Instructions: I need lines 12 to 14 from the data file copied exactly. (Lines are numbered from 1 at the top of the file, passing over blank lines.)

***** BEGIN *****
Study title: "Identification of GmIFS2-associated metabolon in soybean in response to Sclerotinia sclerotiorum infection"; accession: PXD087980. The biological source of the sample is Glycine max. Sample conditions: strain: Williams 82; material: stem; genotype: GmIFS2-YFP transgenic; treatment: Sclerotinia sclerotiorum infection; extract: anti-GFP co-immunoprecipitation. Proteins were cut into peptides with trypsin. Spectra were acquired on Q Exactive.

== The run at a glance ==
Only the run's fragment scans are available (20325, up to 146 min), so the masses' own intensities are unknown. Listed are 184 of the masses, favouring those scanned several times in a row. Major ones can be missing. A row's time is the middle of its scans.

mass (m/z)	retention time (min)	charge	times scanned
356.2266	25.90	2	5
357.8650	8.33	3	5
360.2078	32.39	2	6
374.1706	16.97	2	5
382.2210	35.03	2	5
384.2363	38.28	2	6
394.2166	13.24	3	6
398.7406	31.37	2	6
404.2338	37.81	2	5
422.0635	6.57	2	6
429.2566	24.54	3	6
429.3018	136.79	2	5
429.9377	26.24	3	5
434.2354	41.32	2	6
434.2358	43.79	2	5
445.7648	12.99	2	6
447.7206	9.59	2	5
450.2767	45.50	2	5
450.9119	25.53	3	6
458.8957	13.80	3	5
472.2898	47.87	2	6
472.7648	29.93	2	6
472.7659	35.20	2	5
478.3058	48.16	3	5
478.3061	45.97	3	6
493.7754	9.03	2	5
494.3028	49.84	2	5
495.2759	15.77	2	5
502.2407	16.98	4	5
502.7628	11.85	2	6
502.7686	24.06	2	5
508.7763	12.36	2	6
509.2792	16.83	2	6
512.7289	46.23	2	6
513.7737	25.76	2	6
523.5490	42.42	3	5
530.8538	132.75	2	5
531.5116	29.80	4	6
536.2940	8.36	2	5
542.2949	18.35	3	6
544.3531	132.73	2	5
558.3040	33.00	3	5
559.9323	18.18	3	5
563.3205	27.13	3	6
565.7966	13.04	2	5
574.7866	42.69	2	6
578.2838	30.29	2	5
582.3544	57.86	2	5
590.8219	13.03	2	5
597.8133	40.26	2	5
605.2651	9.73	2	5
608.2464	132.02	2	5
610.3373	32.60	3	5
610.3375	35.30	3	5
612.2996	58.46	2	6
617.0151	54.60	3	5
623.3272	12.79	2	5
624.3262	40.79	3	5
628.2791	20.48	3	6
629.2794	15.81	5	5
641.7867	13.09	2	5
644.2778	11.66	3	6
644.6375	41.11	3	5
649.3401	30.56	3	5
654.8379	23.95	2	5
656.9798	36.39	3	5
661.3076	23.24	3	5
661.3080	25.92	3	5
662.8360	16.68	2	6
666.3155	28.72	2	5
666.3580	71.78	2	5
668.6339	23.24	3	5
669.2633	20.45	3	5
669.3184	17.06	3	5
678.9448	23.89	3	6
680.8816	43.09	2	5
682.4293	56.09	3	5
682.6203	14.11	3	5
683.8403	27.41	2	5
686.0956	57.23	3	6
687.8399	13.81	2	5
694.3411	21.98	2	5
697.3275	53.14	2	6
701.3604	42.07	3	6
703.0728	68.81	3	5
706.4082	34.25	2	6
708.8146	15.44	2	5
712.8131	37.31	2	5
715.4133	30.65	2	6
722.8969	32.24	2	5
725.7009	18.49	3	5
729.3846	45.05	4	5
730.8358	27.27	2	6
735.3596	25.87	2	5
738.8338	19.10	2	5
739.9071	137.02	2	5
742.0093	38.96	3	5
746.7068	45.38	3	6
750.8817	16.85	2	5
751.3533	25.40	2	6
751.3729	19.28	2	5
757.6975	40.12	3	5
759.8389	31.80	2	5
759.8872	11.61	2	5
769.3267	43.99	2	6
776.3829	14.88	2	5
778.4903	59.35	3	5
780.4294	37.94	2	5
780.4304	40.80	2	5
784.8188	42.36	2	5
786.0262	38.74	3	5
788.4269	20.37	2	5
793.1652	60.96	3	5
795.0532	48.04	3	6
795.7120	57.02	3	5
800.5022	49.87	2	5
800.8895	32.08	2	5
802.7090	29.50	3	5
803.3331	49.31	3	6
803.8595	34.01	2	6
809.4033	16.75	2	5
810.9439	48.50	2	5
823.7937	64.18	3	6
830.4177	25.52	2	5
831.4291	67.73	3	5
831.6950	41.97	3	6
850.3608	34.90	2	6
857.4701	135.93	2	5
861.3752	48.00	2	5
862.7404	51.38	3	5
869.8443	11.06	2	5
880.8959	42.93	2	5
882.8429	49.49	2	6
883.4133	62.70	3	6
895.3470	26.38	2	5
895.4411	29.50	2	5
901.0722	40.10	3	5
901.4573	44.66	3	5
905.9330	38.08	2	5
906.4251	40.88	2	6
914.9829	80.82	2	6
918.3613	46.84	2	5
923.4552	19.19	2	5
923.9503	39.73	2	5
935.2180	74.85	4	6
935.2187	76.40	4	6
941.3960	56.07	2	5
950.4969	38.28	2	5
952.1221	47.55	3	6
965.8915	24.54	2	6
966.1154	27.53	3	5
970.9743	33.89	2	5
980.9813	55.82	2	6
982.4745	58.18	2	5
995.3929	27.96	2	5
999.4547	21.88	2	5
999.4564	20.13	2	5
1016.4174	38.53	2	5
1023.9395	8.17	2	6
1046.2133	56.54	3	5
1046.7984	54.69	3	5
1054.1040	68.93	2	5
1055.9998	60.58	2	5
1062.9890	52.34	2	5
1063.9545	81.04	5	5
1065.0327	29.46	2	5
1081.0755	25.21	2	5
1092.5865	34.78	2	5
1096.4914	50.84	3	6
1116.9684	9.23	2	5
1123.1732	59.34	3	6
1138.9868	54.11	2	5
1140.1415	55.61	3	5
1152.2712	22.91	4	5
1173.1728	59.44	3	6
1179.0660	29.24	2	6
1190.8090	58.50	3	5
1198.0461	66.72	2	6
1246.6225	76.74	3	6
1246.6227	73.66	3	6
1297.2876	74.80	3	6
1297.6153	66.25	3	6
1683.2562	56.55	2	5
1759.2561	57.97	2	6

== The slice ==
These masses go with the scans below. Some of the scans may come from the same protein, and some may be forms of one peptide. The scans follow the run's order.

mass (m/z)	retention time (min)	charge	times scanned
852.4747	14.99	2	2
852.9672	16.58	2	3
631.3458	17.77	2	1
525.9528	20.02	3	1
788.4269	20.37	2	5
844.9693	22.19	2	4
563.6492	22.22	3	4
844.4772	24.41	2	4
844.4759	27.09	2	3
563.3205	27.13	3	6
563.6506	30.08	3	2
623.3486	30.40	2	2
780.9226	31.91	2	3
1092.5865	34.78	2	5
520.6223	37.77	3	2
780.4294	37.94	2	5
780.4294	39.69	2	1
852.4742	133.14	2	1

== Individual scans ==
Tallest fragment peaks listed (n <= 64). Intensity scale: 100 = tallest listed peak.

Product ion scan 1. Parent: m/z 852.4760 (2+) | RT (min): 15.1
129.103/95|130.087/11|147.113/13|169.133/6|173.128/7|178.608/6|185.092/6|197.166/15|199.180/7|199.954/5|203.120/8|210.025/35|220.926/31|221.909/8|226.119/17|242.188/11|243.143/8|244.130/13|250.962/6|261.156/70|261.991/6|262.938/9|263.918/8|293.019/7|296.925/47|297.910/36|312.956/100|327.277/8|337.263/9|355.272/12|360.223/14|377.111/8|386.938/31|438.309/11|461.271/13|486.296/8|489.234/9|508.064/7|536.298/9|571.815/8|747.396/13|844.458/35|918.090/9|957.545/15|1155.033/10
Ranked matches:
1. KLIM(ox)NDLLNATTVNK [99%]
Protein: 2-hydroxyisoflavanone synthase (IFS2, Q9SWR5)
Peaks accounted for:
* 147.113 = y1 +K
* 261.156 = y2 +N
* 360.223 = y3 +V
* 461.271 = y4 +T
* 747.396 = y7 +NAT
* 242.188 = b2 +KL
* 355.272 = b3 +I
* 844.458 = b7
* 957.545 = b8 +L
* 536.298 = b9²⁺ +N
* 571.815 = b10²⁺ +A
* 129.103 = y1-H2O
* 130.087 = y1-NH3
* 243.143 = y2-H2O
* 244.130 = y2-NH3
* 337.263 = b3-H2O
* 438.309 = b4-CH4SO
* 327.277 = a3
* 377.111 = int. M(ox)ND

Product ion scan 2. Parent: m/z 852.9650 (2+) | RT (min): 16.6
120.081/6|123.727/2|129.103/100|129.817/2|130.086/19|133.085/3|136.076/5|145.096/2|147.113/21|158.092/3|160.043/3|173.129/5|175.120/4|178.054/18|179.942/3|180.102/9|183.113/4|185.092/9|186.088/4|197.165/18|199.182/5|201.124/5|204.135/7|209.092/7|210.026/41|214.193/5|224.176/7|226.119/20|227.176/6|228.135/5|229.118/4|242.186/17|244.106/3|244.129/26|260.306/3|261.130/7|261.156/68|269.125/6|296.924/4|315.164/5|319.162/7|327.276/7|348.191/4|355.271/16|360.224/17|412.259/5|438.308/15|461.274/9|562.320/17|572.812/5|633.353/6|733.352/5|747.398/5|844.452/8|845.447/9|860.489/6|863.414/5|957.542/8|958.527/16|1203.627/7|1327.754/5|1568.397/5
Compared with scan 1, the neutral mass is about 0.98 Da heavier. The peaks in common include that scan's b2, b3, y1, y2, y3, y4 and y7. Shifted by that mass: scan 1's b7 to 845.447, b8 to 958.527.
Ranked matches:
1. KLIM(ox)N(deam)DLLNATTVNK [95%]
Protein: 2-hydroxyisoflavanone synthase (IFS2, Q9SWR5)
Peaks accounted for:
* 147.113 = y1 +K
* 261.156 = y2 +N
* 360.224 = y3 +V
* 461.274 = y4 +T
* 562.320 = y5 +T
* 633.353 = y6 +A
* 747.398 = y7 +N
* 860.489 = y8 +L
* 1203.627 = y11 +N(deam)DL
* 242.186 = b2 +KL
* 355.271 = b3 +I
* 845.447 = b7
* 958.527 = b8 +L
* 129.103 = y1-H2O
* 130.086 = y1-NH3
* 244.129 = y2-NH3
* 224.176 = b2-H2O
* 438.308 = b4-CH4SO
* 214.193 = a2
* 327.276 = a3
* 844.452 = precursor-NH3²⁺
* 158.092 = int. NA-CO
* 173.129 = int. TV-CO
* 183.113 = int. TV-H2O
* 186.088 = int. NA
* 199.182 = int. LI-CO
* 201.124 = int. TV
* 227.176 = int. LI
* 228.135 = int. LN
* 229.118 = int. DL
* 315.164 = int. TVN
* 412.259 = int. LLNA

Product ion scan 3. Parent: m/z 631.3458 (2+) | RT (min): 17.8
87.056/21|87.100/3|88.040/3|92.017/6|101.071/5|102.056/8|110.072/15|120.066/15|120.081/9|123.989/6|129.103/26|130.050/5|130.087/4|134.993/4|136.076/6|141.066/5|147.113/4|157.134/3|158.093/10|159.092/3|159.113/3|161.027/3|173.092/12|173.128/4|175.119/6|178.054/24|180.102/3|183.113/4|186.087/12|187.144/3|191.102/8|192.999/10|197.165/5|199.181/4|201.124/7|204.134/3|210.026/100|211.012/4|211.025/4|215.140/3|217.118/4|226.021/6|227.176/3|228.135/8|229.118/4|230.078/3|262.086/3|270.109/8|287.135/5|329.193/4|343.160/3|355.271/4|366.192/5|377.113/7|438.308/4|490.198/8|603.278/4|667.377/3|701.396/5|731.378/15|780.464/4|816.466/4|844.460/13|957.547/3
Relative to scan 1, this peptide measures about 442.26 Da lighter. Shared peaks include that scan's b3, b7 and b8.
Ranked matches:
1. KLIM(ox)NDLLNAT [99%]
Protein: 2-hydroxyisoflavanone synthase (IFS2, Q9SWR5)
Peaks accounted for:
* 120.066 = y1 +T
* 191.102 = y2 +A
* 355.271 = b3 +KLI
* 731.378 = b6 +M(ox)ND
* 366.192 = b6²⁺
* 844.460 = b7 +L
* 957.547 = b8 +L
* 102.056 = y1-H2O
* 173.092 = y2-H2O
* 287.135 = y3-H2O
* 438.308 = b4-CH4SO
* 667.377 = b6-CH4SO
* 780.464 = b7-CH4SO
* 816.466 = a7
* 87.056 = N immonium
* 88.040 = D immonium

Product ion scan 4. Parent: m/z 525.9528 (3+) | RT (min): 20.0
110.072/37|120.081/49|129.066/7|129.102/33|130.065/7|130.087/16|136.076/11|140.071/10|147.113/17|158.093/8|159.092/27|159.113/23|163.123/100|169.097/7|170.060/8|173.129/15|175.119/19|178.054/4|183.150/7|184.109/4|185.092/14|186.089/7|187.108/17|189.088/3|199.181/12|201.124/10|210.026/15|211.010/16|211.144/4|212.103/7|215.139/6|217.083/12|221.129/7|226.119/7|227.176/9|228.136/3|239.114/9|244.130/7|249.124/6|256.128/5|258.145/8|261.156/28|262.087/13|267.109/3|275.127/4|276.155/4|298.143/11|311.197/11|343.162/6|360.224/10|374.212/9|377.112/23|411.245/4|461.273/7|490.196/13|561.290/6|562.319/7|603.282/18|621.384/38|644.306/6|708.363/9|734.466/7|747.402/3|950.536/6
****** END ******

398.7406	31.37	2	6
404.2338	37.81	2	5
422.0635	6.57	2	6